It’s a little bit tricky, I acknowledge, to take this out of context (do read the whole piece: it’s more understandable then), but the argument seems utterly flawed to me. They start by saying that we must first define entrepreneurship, because ‘social’ simply modifies that. OK, fine. They then go through entrepreneurship definitions (Schumpeter, Drucker et al)….and end up with:

“we believe that entrepreneurship
describes the combination of a context in which an
opportunity is situated, a set of personal characteristics required
to identify and pursue this opportunity, and the creation of a particular

OK, no argument from me there. And no argument with the characteristics they then pull out (inspiration, creativity, prone to action, courage, fortitutde). But the case studies of entrepreneurs they select are only large scale disruptive entrepreneurs: the founders of eBay and Apple and so on. This means they move towards a definition of entrepreneurship which involves scale as well:

“It is through mass-market adoption, significant
levels of imitation, and the creation of an ecosystem
around and within the new equilibrium that it [the new equilibrium] first stabilizes and
then securely persists.”

Before finally moving, inexorably and inevitably, towards a definition of social entrepreneurship that involves scale as well. And those who don’t achieve scale? They are “social service providers”….:

“But unless [social service provision] is designed to
achieve large scale or is so compelling as to launch legions of
imitators and replicators, it is not likely to lead to a new superior

These types of social service ventures never break out of their
limited frame: Their impact remains constrained, their service
area stays confined to a local population, and their scope is determined
by whatever resources they are able to attract. These ventures
are inherently vulnerable, which may mean disruption or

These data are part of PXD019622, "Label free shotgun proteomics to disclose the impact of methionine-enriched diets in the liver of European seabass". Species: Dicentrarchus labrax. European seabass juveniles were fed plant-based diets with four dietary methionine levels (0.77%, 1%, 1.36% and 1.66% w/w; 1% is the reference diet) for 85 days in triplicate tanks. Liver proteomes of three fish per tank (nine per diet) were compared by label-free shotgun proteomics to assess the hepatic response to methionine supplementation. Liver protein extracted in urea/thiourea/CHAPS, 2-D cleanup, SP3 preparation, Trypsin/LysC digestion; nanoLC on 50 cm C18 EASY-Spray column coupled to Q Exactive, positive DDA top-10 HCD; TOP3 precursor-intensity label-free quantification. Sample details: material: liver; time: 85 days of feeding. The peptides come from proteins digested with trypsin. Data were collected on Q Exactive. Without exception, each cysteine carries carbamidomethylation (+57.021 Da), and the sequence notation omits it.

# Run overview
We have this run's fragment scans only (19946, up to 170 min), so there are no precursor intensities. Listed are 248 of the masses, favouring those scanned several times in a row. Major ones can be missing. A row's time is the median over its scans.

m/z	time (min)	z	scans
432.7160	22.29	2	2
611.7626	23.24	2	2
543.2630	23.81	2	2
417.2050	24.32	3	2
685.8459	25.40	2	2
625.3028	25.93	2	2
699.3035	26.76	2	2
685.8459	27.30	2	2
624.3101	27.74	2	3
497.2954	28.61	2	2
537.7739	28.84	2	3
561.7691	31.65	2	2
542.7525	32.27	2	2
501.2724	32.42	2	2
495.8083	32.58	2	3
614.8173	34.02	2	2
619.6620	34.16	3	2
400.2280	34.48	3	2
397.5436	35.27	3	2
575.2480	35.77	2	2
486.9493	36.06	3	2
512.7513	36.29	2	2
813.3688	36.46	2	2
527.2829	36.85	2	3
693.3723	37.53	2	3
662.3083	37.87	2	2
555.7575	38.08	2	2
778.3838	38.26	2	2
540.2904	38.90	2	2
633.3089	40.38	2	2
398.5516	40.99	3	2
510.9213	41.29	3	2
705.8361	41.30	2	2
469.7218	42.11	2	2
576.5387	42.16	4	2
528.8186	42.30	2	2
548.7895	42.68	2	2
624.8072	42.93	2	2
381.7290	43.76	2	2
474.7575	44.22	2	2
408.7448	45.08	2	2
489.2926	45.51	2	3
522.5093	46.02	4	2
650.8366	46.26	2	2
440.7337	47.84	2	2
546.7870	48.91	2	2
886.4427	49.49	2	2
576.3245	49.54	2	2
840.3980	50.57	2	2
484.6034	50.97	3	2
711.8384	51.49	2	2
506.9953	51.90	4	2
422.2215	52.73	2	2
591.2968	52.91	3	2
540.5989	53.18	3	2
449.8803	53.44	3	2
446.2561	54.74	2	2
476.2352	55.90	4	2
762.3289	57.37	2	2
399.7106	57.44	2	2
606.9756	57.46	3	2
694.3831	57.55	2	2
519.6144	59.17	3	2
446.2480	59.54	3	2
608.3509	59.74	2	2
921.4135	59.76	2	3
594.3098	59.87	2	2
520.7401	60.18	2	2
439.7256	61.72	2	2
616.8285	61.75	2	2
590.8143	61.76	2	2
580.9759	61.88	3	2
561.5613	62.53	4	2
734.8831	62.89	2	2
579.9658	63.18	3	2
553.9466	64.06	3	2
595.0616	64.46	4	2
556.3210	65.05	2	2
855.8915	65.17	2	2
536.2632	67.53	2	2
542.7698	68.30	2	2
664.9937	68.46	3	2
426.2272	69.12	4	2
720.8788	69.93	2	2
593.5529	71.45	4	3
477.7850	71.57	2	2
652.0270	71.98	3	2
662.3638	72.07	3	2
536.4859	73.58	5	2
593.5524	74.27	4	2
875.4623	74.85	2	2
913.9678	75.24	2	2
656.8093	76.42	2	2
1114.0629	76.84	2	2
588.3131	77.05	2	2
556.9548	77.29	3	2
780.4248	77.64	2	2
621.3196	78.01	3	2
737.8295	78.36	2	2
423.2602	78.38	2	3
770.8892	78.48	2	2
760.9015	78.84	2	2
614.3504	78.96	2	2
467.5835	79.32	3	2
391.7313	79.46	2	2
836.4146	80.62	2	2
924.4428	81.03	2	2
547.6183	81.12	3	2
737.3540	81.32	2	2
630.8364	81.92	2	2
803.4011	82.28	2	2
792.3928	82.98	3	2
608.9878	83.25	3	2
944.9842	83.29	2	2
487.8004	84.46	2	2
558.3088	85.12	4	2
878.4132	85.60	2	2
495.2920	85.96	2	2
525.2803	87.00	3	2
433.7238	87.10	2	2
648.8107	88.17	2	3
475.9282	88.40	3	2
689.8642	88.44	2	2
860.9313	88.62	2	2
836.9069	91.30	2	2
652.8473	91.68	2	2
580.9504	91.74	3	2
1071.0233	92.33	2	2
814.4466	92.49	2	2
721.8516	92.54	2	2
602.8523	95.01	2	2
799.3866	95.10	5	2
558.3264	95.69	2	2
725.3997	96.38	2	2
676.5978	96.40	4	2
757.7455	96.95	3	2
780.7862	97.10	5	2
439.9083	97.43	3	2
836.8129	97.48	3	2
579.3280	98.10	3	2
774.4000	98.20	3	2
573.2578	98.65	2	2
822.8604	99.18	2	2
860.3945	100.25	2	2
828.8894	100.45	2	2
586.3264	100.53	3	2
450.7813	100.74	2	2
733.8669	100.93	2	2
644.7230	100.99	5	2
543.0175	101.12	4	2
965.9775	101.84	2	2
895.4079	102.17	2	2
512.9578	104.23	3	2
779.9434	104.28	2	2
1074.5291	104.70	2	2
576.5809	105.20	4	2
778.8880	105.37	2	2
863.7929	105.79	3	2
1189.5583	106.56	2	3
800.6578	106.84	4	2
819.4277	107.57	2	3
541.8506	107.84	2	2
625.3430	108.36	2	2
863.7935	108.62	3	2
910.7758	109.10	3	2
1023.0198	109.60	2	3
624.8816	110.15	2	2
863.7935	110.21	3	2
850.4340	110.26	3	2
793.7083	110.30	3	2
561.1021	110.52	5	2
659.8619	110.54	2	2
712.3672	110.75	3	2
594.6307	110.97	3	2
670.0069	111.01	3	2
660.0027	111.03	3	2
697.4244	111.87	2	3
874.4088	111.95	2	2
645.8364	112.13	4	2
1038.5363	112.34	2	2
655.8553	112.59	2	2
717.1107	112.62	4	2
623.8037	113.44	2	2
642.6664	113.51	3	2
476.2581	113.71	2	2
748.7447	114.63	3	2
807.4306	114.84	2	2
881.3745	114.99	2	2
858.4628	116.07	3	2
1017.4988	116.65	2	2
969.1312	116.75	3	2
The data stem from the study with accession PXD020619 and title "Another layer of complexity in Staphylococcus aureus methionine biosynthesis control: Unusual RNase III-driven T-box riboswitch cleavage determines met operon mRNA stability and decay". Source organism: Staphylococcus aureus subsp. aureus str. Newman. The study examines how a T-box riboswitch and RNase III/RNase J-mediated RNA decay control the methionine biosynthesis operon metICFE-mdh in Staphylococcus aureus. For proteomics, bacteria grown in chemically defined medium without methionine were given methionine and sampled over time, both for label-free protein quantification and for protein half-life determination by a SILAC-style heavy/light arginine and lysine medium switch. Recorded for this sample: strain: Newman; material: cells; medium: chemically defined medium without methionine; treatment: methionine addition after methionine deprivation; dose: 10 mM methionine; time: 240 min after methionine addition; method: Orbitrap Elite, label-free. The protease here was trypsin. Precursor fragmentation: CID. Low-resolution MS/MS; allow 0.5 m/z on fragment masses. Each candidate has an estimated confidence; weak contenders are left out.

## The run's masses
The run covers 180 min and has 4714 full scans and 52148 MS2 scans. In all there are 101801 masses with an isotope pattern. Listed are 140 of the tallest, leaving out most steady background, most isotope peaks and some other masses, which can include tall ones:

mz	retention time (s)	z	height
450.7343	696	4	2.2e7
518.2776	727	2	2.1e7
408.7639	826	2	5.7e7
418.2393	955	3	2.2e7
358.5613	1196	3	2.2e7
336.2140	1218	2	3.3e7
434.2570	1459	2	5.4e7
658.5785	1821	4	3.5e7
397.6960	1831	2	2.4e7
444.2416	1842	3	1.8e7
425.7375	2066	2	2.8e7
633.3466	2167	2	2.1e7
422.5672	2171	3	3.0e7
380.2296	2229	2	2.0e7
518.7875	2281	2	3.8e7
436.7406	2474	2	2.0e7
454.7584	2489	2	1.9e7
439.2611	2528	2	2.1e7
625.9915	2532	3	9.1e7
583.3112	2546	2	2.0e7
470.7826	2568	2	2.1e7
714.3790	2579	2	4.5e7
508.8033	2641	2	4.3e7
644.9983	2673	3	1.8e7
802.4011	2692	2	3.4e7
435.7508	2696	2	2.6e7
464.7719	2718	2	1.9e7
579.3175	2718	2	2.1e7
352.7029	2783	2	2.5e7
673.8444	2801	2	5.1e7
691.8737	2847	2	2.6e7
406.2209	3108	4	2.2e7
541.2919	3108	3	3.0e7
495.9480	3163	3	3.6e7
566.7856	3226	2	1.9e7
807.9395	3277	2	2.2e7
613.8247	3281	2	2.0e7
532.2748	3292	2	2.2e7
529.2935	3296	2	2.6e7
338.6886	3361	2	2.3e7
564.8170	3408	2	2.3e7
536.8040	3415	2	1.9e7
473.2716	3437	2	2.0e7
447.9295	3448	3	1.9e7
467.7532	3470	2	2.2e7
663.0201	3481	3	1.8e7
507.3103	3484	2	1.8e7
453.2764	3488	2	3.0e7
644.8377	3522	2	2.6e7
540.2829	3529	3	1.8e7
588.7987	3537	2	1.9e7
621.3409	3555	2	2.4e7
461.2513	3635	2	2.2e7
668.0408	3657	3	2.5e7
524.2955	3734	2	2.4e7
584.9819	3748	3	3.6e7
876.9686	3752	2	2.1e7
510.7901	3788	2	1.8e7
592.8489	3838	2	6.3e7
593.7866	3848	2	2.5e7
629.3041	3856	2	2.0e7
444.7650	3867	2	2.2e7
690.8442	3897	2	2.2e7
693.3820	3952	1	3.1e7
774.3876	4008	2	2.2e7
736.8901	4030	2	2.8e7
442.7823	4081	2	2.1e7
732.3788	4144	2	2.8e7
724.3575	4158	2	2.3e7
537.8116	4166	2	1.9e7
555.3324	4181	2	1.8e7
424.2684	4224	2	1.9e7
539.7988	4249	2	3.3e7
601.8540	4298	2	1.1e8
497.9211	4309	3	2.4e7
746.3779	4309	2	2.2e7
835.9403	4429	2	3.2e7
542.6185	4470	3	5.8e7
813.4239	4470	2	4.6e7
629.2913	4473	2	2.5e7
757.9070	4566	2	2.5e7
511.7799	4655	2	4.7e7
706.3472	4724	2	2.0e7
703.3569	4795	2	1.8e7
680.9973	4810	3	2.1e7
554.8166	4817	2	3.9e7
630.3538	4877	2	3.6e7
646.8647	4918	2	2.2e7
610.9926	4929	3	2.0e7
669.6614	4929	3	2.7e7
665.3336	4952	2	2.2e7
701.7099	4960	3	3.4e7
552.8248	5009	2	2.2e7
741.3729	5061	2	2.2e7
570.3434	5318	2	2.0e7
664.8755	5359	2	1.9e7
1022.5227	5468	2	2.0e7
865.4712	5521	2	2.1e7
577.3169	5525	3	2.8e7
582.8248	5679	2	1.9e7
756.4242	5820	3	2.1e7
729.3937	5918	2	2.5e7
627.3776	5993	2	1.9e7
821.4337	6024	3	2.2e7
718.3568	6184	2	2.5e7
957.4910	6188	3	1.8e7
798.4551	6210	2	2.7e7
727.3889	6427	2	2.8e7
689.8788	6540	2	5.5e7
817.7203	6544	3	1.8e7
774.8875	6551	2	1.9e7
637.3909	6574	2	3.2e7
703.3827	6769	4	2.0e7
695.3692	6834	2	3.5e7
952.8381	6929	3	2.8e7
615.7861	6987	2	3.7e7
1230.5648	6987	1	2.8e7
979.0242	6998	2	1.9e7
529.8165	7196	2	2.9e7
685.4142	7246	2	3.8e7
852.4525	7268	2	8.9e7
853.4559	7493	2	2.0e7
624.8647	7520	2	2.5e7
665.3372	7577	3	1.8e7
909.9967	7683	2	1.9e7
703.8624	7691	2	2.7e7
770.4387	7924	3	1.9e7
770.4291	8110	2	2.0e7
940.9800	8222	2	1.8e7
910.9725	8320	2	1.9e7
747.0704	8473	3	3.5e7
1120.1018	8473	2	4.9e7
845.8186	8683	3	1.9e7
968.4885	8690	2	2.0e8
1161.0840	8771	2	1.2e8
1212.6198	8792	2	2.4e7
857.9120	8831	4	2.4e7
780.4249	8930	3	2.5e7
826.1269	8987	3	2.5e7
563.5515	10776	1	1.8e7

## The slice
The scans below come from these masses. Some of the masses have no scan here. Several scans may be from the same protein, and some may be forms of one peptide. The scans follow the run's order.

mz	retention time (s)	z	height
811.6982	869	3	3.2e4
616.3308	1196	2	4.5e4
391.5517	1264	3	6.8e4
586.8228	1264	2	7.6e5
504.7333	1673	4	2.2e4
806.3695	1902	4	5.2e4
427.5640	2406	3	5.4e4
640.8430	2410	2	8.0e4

loss of service to the populations they serve. Millions of such
organizations exist around the world – well intended, noble in
purpose, and frequently exemplary in execution – but they
should not be confused with social entrepreneurship.”

So basically, their argument is: entrepreneurship involves certain characteristics, but is also about fundamentally changing (through disruption/imitation) a sector or field on a large scale. Therefore, social entrepreneurship (and I don’t disagree with how they define the social part of this: primacy of mission etc) is the same.

[Incidentally, why these groups are “inherently vulnerable”, anymore than a large organisation set up by an entrepreneur is beyond me….for another time, perhaps…]

But they can only get to this point by creating a definition of entrepreneurship that involves scale. Which is, well, not something you find in many definitions of the word/concept. Aren’t there small entrepreneurs?

I’d like to be really clear that we have nothing against the kind of social entrepreneurs (Yunus, Victoria Hale etc) they describe: they and the work and impact of their organisations is magnificent, and deserves to be recognised and supported. And Skoll have done wonders in promoting the movement through the Forum and supporting social entrepreneurship through their awards (the latest 2007 awardees are another impressive set of amazing people). But why must a definition (which they want to avoid confusion, and because “We are concerned that serious thinkers will also overlook